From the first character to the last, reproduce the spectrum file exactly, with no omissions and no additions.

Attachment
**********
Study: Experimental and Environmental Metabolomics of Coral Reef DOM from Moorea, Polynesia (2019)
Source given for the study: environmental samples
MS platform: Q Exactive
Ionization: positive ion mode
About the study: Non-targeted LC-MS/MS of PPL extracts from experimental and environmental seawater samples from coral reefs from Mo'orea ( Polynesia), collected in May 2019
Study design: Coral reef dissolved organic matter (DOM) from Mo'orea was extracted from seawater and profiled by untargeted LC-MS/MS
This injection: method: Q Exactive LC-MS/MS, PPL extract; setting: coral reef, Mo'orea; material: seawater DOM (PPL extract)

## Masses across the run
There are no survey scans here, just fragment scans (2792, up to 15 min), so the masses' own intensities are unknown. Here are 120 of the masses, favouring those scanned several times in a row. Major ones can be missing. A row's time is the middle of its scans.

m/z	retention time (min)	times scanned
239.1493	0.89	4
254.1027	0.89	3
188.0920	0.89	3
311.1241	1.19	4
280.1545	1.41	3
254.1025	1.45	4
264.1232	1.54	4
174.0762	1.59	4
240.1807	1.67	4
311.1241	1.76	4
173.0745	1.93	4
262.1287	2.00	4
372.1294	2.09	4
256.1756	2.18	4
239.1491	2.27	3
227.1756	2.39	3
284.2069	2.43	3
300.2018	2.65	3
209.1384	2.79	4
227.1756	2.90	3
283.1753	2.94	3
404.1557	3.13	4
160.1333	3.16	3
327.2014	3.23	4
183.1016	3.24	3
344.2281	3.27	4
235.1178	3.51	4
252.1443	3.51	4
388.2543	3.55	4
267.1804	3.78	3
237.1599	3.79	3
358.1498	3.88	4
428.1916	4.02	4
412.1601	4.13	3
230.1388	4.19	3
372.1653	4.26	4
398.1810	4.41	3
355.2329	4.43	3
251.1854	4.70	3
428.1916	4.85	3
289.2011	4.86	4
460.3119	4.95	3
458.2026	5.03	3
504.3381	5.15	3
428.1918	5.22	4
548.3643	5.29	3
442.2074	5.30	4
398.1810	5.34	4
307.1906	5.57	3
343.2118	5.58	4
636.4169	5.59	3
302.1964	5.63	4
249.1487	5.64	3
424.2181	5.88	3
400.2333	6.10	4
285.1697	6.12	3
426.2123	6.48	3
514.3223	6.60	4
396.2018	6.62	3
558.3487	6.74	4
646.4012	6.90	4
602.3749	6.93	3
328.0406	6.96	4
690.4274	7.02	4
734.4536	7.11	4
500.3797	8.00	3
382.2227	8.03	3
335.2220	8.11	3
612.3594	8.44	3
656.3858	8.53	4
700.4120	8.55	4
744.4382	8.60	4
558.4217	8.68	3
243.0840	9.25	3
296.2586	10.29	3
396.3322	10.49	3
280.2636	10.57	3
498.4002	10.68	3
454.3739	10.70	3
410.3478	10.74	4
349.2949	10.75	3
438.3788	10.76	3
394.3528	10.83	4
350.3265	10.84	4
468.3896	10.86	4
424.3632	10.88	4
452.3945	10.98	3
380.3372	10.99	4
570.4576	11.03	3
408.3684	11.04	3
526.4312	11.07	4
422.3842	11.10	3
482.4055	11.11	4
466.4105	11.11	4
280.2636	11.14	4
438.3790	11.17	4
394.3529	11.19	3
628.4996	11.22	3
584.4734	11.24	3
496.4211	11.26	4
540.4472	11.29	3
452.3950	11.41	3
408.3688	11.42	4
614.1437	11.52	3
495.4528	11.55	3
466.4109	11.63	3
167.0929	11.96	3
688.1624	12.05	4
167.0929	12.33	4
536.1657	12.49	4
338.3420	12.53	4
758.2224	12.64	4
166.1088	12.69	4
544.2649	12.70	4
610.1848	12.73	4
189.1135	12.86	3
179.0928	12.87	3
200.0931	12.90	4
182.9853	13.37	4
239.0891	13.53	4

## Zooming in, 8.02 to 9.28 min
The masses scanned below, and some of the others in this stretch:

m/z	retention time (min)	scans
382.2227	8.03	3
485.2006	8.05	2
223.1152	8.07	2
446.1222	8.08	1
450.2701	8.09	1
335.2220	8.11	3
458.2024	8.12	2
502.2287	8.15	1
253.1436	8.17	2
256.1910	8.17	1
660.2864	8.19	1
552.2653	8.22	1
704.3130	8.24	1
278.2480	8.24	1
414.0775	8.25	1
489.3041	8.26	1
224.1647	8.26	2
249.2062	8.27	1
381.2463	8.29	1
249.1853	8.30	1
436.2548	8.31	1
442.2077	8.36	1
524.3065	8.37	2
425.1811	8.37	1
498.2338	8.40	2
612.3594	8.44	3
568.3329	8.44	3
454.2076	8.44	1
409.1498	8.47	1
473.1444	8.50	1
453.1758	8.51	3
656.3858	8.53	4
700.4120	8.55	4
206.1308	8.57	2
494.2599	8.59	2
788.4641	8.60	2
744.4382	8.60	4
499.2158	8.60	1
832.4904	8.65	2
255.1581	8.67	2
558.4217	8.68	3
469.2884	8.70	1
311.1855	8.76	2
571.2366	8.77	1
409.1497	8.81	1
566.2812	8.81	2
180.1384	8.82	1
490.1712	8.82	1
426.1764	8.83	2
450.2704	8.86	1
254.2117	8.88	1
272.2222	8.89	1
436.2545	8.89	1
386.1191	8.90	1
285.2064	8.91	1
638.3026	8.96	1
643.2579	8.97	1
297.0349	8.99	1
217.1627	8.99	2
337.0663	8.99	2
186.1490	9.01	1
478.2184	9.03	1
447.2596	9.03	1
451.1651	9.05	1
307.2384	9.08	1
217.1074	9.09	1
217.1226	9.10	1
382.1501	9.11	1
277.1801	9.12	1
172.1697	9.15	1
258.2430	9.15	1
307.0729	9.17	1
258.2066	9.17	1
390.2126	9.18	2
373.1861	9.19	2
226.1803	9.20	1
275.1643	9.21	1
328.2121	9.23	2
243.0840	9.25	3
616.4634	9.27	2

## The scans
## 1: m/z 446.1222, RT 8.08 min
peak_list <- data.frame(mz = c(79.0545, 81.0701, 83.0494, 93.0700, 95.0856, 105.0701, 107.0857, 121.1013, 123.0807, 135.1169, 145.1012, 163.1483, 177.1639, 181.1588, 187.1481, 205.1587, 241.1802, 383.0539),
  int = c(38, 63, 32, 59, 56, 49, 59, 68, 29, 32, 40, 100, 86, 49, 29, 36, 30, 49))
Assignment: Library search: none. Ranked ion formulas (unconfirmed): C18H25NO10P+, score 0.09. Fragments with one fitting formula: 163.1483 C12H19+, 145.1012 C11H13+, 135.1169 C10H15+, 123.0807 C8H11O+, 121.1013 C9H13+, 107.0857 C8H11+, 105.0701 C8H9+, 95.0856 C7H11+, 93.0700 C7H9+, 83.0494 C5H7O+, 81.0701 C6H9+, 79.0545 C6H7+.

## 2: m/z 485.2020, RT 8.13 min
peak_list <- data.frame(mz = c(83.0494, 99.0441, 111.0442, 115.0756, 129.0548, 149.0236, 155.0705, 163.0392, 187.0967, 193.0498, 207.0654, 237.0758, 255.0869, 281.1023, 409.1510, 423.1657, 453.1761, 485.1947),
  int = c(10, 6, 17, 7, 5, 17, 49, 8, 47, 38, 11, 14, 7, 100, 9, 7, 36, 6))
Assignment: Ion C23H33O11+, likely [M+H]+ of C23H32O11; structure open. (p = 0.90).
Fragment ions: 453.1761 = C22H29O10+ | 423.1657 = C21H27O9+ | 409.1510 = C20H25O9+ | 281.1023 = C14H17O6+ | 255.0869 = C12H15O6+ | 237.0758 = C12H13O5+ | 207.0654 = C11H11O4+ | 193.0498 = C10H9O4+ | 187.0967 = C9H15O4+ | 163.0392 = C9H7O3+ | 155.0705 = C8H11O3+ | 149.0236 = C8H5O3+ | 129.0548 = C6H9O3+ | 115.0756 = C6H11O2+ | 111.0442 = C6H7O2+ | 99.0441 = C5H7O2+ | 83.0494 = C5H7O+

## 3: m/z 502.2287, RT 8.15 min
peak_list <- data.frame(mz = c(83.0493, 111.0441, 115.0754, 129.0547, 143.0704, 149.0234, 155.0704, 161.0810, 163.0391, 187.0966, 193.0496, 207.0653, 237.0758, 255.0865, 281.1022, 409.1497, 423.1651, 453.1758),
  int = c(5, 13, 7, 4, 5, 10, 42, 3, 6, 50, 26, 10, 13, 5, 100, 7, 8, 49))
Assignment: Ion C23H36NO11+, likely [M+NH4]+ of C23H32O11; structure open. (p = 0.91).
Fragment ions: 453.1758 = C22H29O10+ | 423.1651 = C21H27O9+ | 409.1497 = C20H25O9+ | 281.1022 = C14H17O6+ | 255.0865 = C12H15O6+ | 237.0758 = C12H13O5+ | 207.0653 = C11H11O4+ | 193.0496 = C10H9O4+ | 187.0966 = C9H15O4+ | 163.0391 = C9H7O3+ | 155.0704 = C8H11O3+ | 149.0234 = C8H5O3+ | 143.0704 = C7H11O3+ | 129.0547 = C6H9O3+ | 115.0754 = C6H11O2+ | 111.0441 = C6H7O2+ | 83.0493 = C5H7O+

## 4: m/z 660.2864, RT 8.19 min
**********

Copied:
Study: Experimental and Environmental Metabolomics of Coral Reef DOM from Moorea, Polynesia (2019)
Source given for the study: environmental samples
MS platform: Q Exactive
Ionization: positive ion mode
About the study: Non-targeted LC-MS/MS of PPL extracts from experimental and environmental seawater samples from coral reefs from Mo'orea ( Polynesia), collected in May 2019
Study design: Coral reef dissolved organic matter (DOM) from Mo'orea was extracted from seawater and profiled by untargeted LC-MS/MS
This injection: method: Q Exactive LC-MS/MS, PPL extract; setting: coral reef, Mo'orea; material: seawater DOM (PPL extract)

## Masses across the run
There are no survey scans here, just fragment scans (2792, up to 15 min), so the masses' own intensities are unknown. Here are 120 of the masses, favouring those scanned several times in a row. Major ones can be missing. A row's time is the middle of its scans.

m/z	retention time (min)	times scanned
239.1493	0.89	4
254.1027	0.89	3
188.0920	0.89	3
311.1241	1.19	4
280.1545	1.41	3
254.1025	1.45	4
264.1232	1.54	4
174.0762	1.59	4
240.1807	1.67	4
311.1241	1.76	4
173.0745	1.93	4
262.1287	2.00	4
372.1294	2.09	4
256.1756	2.18	4
239.1491	2.27	3
227.1756	2.39	3
284.2069	2.43	3
300.2018	2.65	3
209.1384	2.79	4
227.1756	2.90	3
283.1753	2.94	3
404.1557	3.13	4
160.1333	3.16	3
327.2014	3.23	4
183.1016	3.24	3
344.2281	3.27	4
235.1178	3.51	4
252.1443	3.51	4
388.2543	3.55	4
267.1804	3.78	3
237.1599	3.79	3
358.1498	3.88	4
428.1916	4.02	4
412.1601	4.13	3
230.1388	4.19	3
372.1653	4.26	4
398.1810	4.41	3
355.2329	4.43	3
251.1854	4.70	3
428.1916	4.85	3
289.2011	4.86	4
460.3119	4.95	3
458.2026	5.03	3
504.3381	5.15	3
428.1918	5.22	4
548.3643	5.29	3
442.2074	5.30	4
398.1810	5.34	4
307.1906	5.57	3
343.2118	5.58	4
636.4169	5.59	3
302.1964	5.63	4
249.1487	5.64	3
424.2181	5.88	3
400.2333	6.10	4
285.1697	6.12	3
426.2123	6.48	3
514.3223	6.60	4
396.2018	6.62	3
558.3487	6.74	4
646.4012	6.90	4
602.3749	6.93	3
328.0406	6.96	4
690.4274	7.02	4
734.4536	7.11	4
500.3797	8.00	3
382.2227	8.03	3
335.2220	8.11	3
612.3594	8.44	3
656.3858	8.53	4
700.4120	8.55	4
744.4382	8.60	4
558.4217	8.68	3
243.0840	9.25	3
296.2586	10.29	3
396.3322	10.49	3
280.2636	10.57	3
498.4002	10.68	3
454.3739	10.70	3
410.3478	10.74	4
349.2949	10.75	3
438.3788	10.76	3
394.3528	10.83	4
350.3265	10.84	4
468.3896	10.86	4
424.3632	10.88	4
452.3945	10.98	3
380.3372	10.99	4
570.4576	11.03	3
408.3684	11.04	3
526.4312	11.07	4
422.3842	11.10	3
482.4055	11.11	4
466.4105	11.11	4
280.2636	11.14	4
438.3790	11.17	4
394.3529	11.19	3
628.4996	11.22	3
584.4734	11.24	3
496.4211	11.26	4
540.4472	11.29	3
452.3950	11.41	3
408.3688	11.42	4
614.1437	11.52	3
495.4528	11.55	3
466.4109	11.63	3
167.0929	11.96	3
688.1624	12.05	4
167.0929	12.33	4
536.1657	12.49	4
338.3420	12.53	4
758.2224	12.64	4
166.1088	12.69	4
544.2649	12.70	4
610.1848	12.73	4
189.1135	12.86	3
179.0928	12.87	3
200.0931	12.90	4
182.9853	13.37	4
239.0891	13.53	4

## Zooming in, 8.02 to 9.28 min
The masses scanned below, and some of the others in this stretch:

m/z	retention time (min)	scans
382.2227	8.03	3
485.2006	8.05	2
223.1152	8.07	2
446.1222	8.08	1
450.2701	8.09	1
335.2220	8.11	3
458.2024	8.12	2
502.2287	8.15	1
253.1436	8.17	2
256.1910	8.17	1
660.2864	8.19	1
552.2653	8.22	1
704.3130	8.24	1
278.2480	8.24	1
414.0775	8.25	1
489.3041	8.26	1
224.1647	8.26	2
249.2062	8.27	1
381.2463	8.29	1
249.1853	8.30	1
436.2548	8.31	1
442.2077	8.36	1
524.3065	8.37	2
425.1811	8.37	1
498.2338	8.40	2
612.3594	8.44	3
568.3329	8.44	3
454.2076	8.44	1
409.1498	8.47	1
473.1444	8.50	1
453.1758	8.51	3
656.3858	8.53	4
700.4120	8.55	4
206.1308	8.57	2
494.2599	8.59	2
788.4641	8.60	2
744.4382	8.60	4
499.2158	8.60	1
832.4904	8.65	2
255.1581	8.67	2
558.4217	8.68	3
469.2884	8.70	1
311.1855	8.76	2
571.2366	8.77	1
409.1497	8.81	1
566.2812	8.81	2
180.1384	8.82	1
490.1712	8.82	1
426.1764	8.83	2
450.2704	8.86	1
254.2117	8.88	1
272.2222	8.89	1
436.2545	8.89	1
386.1191	8.90	1
285.2064	8.91	1
638.3026	8.96	1
643.2579	8.97	1
297.0349	8.99	1
217.1627	8.99	2
337.0663	8.99	2
186.1490	9.01	1
478.2184	9.03	1
447.2596	9.03	1
451.1651	9.05	1
307.2384	9.08	1
217.1074	9.09	1
217.1226	9.10	1
382.1501	9.11	1
277.1801	9.12	1
172.1697	9.15	1
258.2430	9.15	1
307.0729	9.17	1
258.2066	9.17	1
390.2126	9.18	2
373.1861	9.19	2
226.1803	9.20	1
275.1643	9.21	1
328.2121	9.23	2
243.0840	9.25	3
616.4634	9.27	2

## The scans
## 1: m/z 446.1222, RT 8.08 min
peak_list <- data.frame(mz = c(79.0545, 81.0701, 83.0494, 93.0700, 95.0856, 105.0701, 107.0857, 121.1013, 123.0807, 135.1169, 145.1012, 163.1483, 177.1639, 181.1588, 187.1481, 205.1587, 241.1802, 383.0539),
  int = c(38, 63, 32, 59, 56, 49, 59, 68, 29, 32, 40, 100, 86, 49, 29, 36, 30, 49))
Assignment: Library search: none. Ranked ion formulas (unconfirmed): C18H25NO10P+, score 0.09. Fragments with one fitting formula: 163.1483 C12H19+, 145.1012 C11H13+, 135.1169 C10H15+, 123.0807 C8H11O+, 121.1013 C9H13+, 107.0857 C8H11+, 105.0701 C8H9+, 95.0856 C7H11+, 93.0700 C7H9+, 83.0494 C5H7O+, 81.0701 C6H9+, 79.0545 C6H7+.

## 2: m/z 485.2020, RT 8.13 min
peak_list <- data.frame(mz = c(83.0494, 99.0441, 111.0442, 115.0756, 129.0548, 149.0236, 155.0705, 163.0392, 187.0967, 193.0498, 207.0654, 237.0758, 255.0869, 281.1023, 409.1510, 423.1657, 453.1761, 485.1947),
  int = c(10, 6, 17, 7, 5, 17, 49, 8, 47, 38, 11, 14, 7, 100, 9, 7, 36, 6))
Assignment: Ion C23H33O11+, likely [M+H]+ of C23H32O11; structure open. (p = 0.90).
Fragment ions: 453.1761 = C22H29O10+ | 423.1657 = C21H27O9+ | 409.1510 = C20H25O9+ | 281.1023 = C14H17O6+ | 255.0869 = C12H15O6+ | 237.0758 = C12H13O5+ | 207.0654 = C11H11O4+ | 193.0498 = C10H9O4+ | 187.0967 = C9H15O4+ | 163.0392 = C9H7O3+ | 155.0705 = C8H11O3+ | 149.0236 = C8H5O3+ | 129.0548 = C6H9O3+ | 115.0756 = C6H11O2+ | 111.0442 = C6H7O2+ | 99.0441 = C5H7O2+ | 83.0494 = C5H7O+

## 3: m/z 502.2287, RT 8.15 min
peak_list <- data.frame(mz = c(83.0493, 111.0441, 115.0754, 129.0547, 143.0704, 149.0234, 155.0704, 161.0810, 163.0391, 187.0966, 193.0496, 207.0653, 237.0758, 255.0865, 281.1022, 409.1497, 423.1651, 453.1758),
  int = c(5, 13, 7, 4, 5, 10, 42, 3, 6, 50, 26, 10, 13, 5, 100, 7, 8, 49))
Assignment: Ion C23H36NO11+, likely [M+NH4]+ of C23H32O11; structure open. (p = 0.91).
Fragment ions: 453.1758 = C22H29O10+ | 423.1651 = C21H27O9+ | 409.1497 = C20H25O9+ | 281.1022 = C14H17O6+ | 255.0865 = C12H15O6+ | 237.0758 = C12H13O5+ | 207.0653 = C11H11O4+ | 193.0496 = C10H9O4+ | 187.0966 = C9H15O4+ | 163.0391 = C9H7O3+ | 155.0704 = C8H11O3+ | 149.0234 = C8H5O3+ | 143.0704 = C7H11O3+ | 129.0547 = C6H9O3+ | 115.0754 = C6H11O2+ | 111.0441 = C6H7O2+ | 83.0493 = C5H7O+

## 4: m/z 660.2864, RT 8.19 min